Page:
3. I agree with practically everything you say , except of course, with your main thesis. The pope being a head of state shouldn’t trouble most intelligent people, but he is certainly a visiting dignitary. However, he is a visiting dignitary who intends to propagandize and proselytize, and he has a constituency within this country who will amplify everything he says. He has voiced opposition to a measure which the democratically elected government of this country has introduced to parliament, and he has encouraged adherents of his sect to oppose it. Visiting dignitaries accorded the privileges due to a head of state do not do this for reasons which are not solely a matter of good manners.

  4. Nice post. I agree, I think the root cause to all this is our wholesale acceptance of the “consumer-choice” driven agenda of politicians over the last 3 decades.

    The only thing I disagree with in your post is the notion that secularism somehow bestows some higher intelligence. It doesn’t. Absence of faith is not necessarily an intellectual function. Plenty of very stupid people do not believe in God.

  5. @don Phillips

    We should not pay for the Pope’s visit because of a lack of *manners*? I mean, I know we’re British and manners are key to everything, but that’s taking things a bit far old chap.

  6. @ibster Not saying secularists are more intelligent, but I would expect them to be more open to laying out reasons for their views , than all-out knee-jerk prejudice

  7. I’m surprised you are so uncritical of the Pope’s ludicrous claim to be treated like a head of state. Sure, Mussolini signed the Lateran Treaty and all that. But it’s absurd.

    Secondly, “it costs you money” is central to secularism and always has been. To expect religions to support themselves financially has *always* been a demand of the secularist movement in this country. The state should not fund religions. For secularists, that’s a democratic argument, not a populist-“taxpayers” argument.


  8. @Dan I don’t think that is entirely true. The argument isn’t that the state should not fund religions – it’s that the state should not base it’s policies and decision making on religious doctrine. These are two very, very different concepts which plenty of secularist like to conflate.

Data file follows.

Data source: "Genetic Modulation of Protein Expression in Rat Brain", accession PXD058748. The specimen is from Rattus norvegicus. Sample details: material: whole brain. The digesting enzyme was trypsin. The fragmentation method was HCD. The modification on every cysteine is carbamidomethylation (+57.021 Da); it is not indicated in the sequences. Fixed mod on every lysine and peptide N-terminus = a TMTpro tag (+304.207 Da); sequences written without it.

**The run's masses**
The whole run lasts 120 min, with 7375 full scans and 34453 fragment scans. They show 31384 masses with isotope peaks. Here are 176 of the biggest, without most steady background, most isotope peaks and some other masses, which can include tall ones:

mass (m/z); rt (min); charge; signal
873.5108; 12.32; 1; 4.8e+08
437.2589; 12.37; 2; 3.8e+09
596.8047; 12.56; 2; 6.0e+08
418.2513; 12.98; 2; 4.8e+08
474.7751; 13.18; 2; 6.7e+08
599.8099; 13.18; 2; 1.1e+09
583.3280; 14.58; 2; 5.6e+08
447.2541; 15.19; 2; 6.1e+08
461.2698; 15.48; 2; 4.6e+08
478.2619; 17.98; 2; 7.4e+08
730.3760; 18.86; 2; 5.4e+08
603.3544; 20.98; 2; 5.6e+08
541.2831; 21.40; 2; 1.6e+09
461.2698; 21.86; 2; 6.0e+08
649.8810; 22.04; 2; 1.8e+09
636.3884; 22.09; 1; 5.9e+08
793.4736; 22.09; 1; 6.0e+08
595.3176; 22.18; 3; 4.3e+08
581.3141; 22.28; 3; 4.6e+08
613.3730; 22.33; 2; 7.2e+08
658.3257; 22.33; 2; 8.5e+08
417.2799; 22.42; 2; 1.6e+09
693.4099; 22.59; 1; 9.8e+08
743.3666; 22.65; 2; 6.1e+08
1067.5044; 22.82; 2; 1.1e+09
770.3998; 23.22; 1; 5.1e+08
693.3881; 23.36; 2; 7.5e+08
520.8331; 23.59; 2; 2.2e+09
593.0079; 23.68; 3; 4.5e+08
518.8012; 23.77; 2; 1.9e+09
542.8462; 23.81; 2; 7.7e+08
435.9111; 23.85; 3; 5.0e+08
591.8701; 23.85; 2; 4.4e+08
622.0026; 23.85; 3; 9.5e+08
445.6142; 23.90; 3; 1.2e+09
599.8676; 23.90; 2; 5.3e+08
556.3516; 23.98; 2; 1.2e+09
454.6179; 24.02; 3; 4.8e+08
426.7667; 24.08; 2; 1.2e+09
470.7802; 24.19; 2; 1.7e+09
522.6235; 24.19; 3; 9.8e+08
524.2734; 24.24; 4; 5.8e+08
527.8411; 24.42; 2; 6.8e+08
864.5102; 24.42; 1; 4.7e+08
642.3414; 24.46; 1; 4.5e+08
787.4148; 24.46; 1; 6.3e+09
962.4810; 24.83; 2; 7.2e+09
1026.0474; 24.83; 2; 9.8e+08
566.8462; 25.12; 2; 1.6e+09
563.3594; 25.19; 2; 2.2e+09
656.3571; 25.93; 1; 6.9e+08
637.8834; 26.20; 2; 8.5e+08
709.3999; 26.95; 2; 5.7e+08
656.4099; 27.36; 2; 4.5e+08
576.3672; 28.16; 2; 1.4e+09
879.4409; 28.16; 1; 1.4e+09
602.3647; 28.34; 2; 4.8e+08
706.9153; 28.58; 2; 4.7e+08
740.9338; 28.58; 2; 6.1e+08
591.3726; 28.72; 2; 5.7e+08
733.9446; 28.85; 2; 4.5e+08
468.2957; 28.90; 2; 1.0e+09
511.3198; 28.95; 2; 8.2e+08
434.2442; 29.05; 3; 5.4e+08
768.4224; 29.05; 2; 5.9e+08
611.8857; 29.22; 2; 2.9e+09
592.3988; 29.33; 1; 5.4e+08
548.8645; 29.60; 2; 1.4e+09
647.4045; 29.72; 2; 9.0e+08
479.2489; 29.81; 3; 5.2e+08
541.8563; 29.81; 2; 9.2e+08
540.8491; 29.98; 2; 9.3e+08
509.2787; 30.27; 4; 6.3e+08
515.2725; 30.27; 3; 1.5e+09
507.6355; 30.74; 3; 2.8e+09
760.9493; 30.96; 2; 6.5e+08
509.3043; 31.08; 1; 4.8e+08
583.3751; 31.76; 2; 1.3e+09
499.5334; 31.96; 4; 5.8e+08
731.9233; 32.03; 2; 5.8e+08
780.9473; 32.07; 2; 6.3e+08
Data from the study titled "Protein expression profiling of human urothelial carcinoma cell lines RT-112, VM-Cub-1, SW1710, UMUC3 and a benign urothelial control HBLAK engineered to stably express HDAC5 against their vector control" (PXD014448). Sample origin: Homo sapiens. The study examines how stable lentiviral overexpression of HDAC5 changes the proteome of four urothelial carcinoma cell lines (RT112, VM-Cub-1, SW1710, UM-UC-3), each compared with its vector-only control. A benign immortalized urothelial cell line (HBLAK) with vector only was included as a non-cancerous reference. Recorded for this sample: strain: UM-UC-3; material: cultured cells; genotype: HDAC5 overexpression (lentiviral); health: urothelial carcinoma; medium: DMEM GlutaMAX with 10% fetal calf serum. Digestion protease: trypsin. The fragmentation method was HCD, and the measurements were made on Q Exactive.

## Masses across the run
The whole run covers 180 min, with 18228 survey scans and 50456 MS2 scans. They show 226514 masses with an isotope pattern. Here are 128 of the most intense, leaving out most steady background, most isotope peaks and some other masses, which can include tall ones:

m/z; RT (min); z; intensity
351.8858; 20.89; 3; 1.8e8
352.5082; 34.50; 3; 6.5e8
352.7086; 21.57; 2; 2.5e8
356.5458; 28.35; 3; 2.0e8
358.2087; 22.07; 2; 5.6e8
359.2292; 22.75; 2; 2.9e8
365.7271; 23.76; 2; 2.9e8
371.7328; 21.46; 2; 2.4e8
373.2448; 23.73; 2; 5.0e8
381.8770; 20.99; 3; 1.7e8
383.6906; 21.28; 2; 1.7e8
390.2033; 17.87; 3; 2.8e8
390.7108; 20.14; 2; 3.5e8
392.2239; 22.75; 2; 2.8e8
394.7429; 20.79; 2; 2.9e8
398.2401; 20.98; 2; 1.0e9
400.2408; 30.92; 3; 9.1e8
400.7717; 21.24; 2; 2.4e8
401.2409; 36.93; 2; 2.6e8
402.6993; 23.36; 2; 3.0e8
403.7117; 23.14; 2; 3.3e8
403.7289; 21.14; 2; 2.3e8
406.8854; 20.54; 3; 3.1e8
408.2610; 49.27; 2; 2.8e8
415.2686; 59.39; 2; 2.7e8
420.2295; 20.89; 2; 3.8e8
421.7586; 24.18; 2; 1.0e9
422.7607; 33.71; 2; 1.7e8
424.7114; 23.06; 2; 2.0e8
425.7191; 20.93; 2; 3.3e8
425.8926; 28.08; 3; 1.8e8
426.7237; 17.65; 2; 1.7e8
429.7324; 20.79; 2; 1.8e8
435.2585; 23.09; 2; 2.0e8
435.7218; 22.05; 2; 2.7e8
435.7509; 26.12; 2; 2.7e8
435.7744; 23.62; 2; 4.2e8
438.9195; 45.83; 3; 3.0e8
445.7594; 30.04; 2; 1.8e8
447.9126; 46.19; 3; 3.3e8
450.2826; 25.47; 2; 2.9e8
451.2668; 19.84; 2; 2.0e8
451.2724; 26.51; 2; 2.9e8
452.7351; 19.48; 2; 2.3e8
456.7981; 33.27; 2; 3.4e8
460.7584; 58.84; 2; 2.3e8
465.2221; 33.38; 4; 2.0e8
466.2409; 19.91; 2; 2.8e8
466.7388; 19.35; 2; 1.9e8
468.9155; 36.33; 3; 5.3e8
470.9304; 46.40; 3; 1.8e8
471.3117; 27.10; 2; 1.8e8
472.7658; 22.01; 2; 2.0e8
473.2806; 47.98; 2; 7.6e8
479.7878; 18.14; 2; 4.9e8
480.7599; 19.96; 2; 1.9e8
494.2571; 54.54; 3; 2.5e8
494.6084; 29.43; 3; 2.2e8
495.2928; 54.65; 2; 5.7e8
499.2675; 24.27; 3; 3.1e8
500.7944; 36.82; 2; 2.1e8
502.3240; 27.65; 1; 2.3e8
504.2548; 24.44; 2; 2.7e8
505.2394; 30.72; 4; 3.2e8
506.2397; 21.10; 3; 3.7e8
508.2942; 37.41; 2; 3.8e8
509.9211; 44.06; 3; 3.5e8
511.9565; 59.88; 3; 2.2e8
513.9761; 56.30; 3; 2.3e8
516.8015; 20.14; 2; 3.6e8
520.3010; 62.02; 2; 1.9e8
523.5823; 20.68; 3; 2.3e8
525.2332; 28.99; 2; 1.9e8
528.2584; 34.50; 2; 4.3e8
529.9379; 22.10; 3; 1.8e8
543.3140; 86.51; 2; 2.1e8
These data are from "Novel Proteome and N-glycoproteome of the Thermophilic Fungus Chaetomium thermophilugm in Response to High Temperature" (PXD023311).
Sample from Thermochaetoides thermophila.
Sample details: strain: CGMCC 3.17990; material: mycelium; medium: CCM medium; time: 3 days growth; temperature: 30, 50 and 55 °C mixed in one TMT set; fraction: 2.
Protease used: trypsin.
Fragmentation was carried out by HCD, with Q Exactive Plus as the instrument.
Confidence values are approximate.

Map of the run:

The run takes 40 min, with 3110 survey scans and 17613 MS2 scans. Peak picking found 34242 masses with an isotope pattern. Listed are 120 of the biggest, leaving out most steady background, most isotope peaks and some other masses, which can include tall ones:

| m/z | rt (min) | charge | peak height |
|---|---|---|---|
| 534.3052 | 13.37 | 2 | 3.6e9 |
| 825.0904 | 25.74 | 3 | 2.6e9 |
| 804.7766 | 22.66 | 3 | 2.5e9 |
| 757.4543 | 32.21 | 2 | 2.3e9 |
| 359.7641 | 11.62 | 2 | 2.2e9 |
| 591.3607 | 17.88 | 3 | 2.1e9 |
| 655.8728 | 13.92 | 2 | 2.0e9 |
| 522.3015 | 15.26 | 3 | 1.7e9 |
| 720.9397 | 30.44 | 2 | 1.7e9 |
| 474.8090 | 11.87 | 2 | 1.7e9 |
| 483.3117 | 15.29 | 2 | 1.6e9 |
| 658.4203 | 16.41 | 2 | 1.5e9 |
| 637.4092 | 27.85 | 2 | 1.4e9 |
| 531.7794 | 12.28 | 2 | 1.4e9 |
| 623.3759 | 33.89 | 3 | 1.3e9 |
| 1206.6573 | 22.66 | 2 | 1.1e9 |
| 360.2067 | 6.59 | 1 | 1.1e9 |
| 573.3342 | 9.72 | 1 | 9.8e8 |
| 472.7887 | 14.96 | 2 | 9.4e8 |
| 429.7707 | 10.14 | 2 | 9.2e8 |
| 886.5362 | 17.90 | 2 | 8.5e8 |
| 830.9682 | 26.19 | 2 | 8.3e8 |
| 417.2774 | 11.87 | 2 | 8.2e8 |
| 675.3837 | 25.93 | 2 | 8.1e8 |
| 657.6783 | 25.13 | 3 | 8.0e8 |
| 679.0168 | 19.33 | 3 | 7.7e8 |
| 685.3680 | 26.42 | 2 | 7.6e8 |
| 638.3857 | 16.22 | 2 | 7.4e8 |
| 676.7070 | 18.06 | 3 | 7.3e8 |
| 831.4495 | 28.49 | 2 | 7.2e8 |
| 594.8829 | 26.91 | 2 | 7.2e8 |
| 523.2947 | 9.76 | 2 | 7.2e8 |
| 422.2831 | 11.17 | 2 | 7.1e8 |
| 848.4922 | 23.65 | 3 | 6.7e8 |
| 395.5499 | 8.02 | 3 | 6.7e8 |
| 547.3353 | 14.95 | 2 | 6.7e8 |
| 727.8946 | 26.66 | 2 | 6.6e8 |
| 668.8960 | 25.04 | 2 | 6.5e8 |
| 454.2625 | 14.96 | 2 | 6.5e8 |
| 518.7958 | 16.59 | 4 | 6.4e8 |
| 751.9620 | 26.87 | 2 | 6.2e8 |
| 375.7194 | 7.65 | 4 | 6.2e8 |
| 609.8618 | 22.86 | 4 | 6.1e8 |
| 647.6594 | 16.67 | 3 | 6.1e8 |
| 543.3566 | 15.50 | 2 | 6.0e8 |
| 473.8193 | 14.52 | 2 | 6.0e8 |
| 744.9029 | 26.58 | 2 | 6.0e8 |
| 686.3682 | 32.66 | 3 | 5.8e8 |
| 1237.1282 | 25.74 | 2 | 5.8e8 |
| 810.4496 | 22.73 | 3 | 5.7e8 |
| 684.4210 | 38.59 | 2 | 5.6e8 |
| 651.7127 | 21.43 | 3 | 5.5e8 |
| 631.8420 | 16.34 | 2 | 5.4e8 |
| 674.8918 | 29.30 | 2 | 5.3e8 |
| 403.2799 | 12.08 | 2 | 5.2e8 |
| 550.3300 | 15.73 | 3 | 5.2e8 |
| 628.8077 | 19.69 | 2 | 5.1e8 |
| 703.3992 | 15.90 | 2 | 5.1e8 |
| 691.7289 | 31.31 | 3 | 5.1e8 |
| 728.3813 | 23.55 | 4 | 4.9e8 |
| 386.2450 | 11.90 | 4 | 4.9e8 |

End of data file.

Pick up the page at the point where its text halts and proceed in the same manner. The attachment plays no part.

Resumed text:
The state funding of religion can be seen as similar to state funding of many cultural activities from aforementioned gay Belgian performance artists, to the BBC to museums. The state using religious laws to govern the populace is an entirely different matter and what is truly at the root of secularist arguments.

  9. @ibster: you personally are sharply distinguishing between governance and finance, but as a matter of historical fact actual secularists have wanted to make both arguments, because in practice it is not so easy to draw the line. You don’t get to decide on your lonesome what “the argument is”; there are others in the room.

    There are countries which have a financial relationship with religions but still consider themselves secularist in some sense: France, for example. There are others which fund all religions (and sometimes humanism) equally: I believe Norway falls into this category.

    However, the British secularist movement as a whole has always opposed both state promotion and state funding of any religion or religious organisation. I don’t say that’s universal, but it has been the tendency of the National Secular Society since 1866.

    In which respect it perhaps has more in common with the establishment clause of the US constitution (and the arguments precisely about funding which that has led to), than with French models of laicite.


  10. Thanks all for your comments. A few replies back…

    Regardless of whether the Pope has bad manners or does not hold a claim in your eyes to be a head of state, the fact is he is a head of state, and a foreign citizen who has committed no crime in his or our country, and to bar him from visiting on grounds of his beliefs unless he pays is ridiculous.

    I didn’t make it clear in the post, but I edge more to the US ideal of secularism than the French or Turkish. It’s not a case of merely opposing taxpayer funding of religion – it’s not hard to find examples of state-backed religion while not doing so from tax income – Saudi Arabia being one such. That was more or less the point I was getting at the post – that to focus on tax is to miss the wide point. But even this US ideal is more accommodating and less athetistic-driven than the British Secular Society’s grassroots are.